A Poor Wise Man
"Why not?" she demanded. "And you could be the cashier, like the ones in
France, and sit behind a high desk and count money all day. I'd rather do that
than come out," she added.
"You are going to be a good girl, Lily, aren't you?"
"If that means letting grandfather use me for a doormat, I don't know."
"He's old, and I intend to be careful. But he doesn't own me, body and soul. And
it may be hard to make him understand that."
Many times in the next few months Mademoiselle was to remember that
conversation, and turn it aver in her shrewd, troubled mind. Was there anything
she could have done, outside of warning old Anthony himself? Suppose she had
gone to Mr. Howard Cardew?
"And how," said Mademoiselle, trying to smile, "do you propose to assert this
new independence of spirit?"
"I am going to see Aunt Elinor," observed Lily. "There, that's eleven buttons on,
and I feel I've earned my dinner. And I'm going to ask Willy Cameron to come
here to see me. To dinner. And as he is sure not to have any evening clothes, for
one night in their lives the Cardew men are going to dine in mufti. Which is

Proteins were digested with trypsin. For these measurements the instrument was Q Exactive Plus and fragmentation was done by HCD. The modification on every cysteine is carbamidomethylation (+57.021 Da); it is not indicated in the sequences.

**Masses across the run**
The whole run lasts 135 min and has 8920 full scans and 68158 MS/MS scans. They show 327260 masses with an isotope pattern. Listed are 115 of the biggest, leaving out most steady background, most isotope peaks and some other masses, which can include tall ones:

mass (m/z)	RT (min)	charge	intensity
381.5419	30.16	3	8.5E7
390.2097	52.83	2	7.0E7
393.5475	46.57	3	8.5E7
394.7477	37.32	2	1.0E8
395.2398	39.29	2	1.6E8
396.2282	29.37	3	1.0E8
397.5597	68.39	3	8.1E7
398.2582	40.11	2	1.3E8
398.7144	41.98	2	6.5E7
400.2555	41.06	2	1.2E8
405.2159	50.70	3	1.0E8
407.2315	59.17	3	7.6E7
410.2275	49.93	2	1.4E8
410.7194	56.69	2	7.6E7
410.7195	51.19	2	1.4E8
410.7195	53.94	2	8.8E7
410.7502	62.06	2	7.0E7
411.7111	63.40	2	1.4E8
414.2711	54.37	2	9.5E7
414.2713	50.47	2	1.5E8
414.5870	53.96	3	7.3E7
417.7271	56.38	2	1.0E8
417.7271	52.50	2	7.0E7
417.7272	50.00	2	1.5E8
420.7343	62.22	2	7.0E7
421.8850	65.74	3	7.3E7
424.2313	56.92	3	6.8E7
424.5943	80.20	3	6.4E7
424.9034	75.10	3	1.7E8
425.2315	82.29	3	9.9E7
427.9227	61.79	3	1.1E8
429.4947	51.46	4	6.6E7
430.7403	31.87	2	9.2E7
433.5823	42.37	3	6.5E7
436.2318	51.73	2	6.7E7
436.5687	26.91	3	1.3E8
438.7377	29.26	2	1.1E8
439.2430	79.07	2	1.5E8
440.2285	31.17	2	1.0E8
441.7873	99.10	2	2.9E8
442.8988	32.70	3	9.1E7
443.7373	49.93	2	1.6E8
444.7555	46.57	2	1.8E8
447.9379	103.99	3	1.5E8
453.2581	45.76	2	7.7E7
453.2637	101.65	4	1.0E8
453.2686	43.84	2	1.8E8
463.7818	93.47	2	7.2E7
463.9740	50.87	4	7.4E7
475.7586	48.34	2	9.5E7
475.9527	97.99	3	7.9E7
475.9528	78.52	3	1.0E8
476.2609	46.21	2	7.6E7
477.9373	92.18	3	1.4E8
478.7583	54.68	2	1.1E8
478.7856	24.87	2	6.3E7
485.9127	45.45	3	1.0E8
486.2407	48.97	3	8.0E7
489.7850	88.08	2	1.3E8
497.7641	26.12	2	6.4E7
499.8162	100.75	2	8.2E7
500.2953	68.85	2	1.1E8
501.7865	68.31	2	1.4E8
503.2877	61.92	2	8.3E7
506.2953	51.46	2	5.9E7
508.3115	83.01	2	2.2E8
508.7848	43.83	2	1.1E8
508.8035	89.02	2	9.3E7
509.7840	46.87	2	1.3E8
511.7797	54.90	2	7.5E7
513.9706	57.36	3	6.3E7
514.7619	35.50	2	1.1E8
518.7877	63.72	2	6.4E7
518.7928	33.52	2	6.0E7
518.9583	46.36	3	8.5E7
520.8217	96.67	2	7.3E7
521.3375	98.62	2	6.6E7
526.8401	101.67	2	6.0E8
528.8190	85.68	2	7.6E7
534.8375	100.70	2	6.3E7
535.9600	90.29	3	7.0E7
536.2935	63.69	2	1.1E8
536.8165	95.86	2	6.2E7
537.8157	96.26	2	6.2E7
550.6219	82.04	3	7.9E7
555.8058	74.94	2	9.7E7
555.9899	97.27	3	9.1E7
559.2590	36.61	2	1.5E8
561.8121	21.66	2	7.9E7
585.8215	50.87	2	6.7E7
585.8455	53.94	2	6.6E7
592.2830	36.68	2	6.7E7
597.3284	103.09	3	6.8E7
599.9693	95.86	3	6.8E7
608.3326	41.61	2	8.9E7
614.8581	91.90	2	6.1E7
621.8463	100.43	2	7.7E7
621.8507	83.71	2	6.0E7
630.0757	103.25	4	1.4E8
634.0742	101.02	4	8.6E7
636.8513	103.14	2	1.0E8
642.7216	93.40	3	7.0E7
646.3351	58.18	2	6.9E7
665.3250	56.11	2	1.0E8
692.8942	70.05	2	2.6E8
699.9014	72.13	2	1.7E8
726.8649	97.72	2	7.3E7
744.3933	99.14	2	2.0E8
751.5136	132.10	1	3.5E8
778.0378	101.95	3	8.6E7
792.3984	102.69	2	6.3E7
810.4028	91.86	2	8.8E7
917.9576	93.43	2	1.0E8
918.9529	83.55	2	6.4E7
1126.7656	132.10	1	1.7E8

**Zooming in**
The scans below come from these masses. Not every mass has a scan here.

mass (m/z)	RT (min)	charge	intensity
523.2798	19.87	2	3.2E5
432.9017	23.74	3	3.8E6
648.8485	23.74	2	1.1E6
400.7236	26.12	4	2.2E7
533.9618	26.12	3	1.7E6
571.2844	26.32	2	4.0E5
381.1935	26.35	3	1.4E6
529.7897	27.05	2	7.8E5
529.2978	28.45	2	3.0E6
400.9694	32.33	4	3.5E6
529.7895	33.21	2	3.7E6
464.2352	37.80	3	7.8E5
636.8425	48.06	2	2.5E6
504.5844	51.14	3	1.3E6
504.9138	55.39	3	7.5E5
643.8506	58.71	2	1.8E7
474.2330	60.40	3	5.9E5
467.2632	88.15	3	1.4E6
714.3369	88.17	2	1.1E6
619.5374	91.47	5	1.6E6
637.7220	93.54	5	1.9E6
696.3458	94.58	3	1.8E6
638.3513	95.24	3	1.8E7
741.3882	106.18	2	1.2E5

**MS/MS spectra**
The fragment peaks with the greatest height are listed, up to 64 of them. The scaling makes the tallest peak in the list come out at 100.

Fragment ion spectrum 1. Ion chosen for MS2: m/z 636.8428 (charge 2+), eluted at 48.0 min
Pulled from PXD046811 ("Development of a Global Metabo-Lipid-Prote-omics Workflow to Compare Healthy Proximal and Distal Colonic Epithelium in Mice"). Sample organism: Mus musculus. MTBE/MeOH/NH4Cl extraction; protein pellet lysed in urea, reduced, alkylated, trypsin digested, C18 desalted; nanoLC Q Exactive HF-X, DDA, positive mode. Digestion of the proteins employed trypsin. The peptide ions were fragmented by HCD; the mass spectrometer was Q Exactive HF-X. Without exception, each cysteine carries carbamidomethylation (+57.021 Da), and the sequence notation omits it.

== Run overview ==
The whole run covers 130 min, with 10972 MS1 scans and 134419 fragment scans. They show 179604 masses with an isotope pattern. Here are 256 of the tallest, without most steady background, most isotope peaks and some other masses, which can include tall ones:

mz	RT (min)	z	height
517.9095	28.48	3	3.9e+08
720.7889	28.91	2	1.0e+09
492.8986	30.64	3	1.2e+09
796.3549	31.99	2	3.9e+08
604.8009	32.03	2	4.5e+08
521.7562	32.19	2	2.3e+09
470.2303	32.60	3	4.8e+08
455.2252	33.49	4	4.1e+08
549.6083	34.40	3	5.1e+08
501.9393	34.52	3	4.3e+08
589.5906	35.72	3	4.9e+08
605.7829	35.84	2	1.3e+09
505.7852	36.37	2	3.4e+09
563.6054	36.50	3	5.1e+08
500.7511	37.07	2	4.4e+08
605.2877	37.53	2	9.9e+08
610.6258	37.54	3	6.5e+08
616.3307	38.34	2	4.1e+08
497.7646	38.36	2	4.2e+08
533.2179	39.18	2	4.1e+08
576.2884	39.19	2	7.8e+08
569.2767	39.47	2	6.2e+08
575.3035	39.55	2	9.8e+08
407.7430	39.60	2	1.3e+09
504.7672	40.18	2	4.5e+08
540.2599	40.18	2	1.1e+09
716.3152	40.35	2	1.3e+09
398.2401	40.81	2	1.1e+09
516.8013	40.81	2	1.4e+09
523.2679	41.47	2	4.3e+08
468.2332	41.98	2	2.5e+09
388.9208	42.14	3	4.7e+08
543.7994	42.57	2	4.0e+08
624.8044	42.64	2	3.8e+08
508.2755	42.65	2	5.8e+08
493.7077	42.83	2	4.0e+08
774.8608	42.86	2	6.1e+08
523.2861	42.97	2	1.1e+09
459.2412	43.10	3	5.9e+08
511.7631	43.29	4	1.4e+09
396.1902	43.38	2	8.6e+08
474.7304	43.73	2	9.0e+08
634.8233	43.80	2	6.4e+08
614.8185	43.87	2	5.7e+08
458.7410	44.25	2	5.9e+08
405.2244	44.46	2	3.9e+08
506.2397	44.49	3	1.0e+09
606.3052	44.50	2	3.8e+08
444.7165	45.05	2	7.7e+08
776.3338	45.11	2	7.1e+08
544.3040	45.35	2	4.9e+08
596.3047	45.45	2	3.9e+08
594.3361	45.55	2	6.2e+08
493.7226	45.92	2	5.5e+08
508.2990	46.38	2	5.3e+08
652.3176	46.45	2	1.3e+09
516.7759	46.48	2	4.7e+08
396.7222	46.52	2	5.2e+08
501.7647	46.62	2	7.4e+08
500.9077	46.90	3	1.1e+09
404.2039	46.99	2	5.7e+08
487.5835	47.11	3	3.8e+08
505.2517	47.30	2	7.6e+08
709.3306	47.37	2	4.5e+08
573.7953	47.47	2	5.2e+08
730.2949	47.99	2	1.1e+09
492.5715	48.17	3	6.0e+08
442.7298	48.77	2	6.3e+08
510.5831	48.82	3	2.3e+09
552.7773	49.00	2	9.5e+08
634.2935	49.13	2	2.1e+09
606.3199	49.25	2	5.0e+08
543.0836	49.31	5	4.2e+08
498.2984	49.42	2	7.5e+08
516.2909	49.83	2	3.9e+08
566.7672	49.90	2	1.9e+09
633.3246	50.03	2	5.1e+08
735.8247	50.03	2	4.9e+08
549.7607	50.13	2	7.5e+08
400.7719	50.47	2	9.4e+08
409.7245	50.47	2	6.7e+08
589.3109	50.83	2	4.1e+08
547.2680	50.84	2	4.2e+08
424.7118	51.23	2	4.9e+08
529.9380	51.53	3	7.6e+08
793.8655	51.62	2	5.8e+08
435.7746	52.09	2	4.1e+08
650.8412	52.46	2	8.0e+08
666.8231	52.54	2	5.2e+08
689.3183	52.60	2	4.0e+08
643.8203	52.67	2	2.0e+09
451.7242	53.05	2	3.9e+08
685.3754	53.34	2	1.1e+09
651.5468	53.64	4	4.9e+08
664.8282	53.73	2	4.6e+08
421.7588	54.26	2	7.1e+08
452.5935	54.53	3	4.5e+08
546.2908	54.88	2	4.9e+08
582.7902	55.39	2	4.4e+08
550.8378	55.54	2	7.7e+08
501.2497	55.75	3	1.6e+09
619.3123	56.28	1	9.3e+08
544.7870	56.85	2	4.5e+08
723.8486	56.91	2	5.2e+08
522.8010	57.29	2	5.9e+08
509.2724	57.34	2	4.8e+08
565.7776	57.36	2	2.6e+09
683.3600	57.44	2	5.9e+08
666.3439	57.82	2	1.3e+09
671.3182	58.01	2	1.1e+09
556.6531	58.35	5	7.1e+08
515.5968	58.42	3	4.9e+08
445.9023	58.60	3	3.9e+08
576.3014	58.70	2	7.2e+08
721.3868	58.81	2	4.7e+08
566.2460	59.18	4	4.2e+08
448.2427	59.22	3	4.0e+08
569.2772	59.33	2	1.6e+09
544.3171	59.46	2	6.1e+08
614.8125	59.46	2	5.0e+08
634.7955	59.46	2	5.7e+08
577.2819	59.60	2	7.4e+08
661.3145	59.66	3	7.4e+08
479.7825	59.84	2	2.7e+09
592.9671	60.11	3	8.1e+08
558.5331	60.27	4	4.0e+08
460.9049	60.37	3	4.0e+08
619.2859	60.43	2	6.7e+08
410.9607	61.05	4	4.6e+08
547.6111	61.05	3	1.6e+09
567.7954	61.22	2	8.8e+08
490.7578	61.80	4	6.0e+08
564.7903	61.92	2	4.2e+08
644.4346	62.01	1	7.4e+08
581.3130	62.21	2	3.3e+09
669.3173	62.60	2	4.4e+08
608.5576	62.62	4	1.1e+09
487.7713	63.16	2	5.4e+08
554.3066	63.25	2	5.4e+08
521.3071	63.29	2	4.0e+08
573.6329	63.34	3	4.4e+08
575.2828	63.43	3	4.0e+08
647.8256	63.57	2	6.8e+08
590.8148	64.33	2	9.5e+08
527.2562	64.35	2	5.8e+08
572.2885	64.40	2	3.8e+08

military, you dear old thing, for the everyday clothing that the plain people eat in,
without apparent suffering!"
Mademoiselle got up. She felt that Grace should be warned at once. And there
was a look in Lily's face when she mentioned this Cameron creature that made
"I thought he lived in the country."
"Then prepare yourself for a blow," said Lily Cardew, cheerfully. "He is here in
the city, earning twenty-five dollars a week in the Eagle Pharmacy, and serving
the plain people perfectly preposterous patent potions - which is his own
alliteration, and pretty good, I say."
Mademoiselle went out into the hall. Over the house, always silent, there had
come a death-like hush. In the lower hall the footman was hanging up his
master's hat and overcoat. Anthony Cardew had come home for dinner.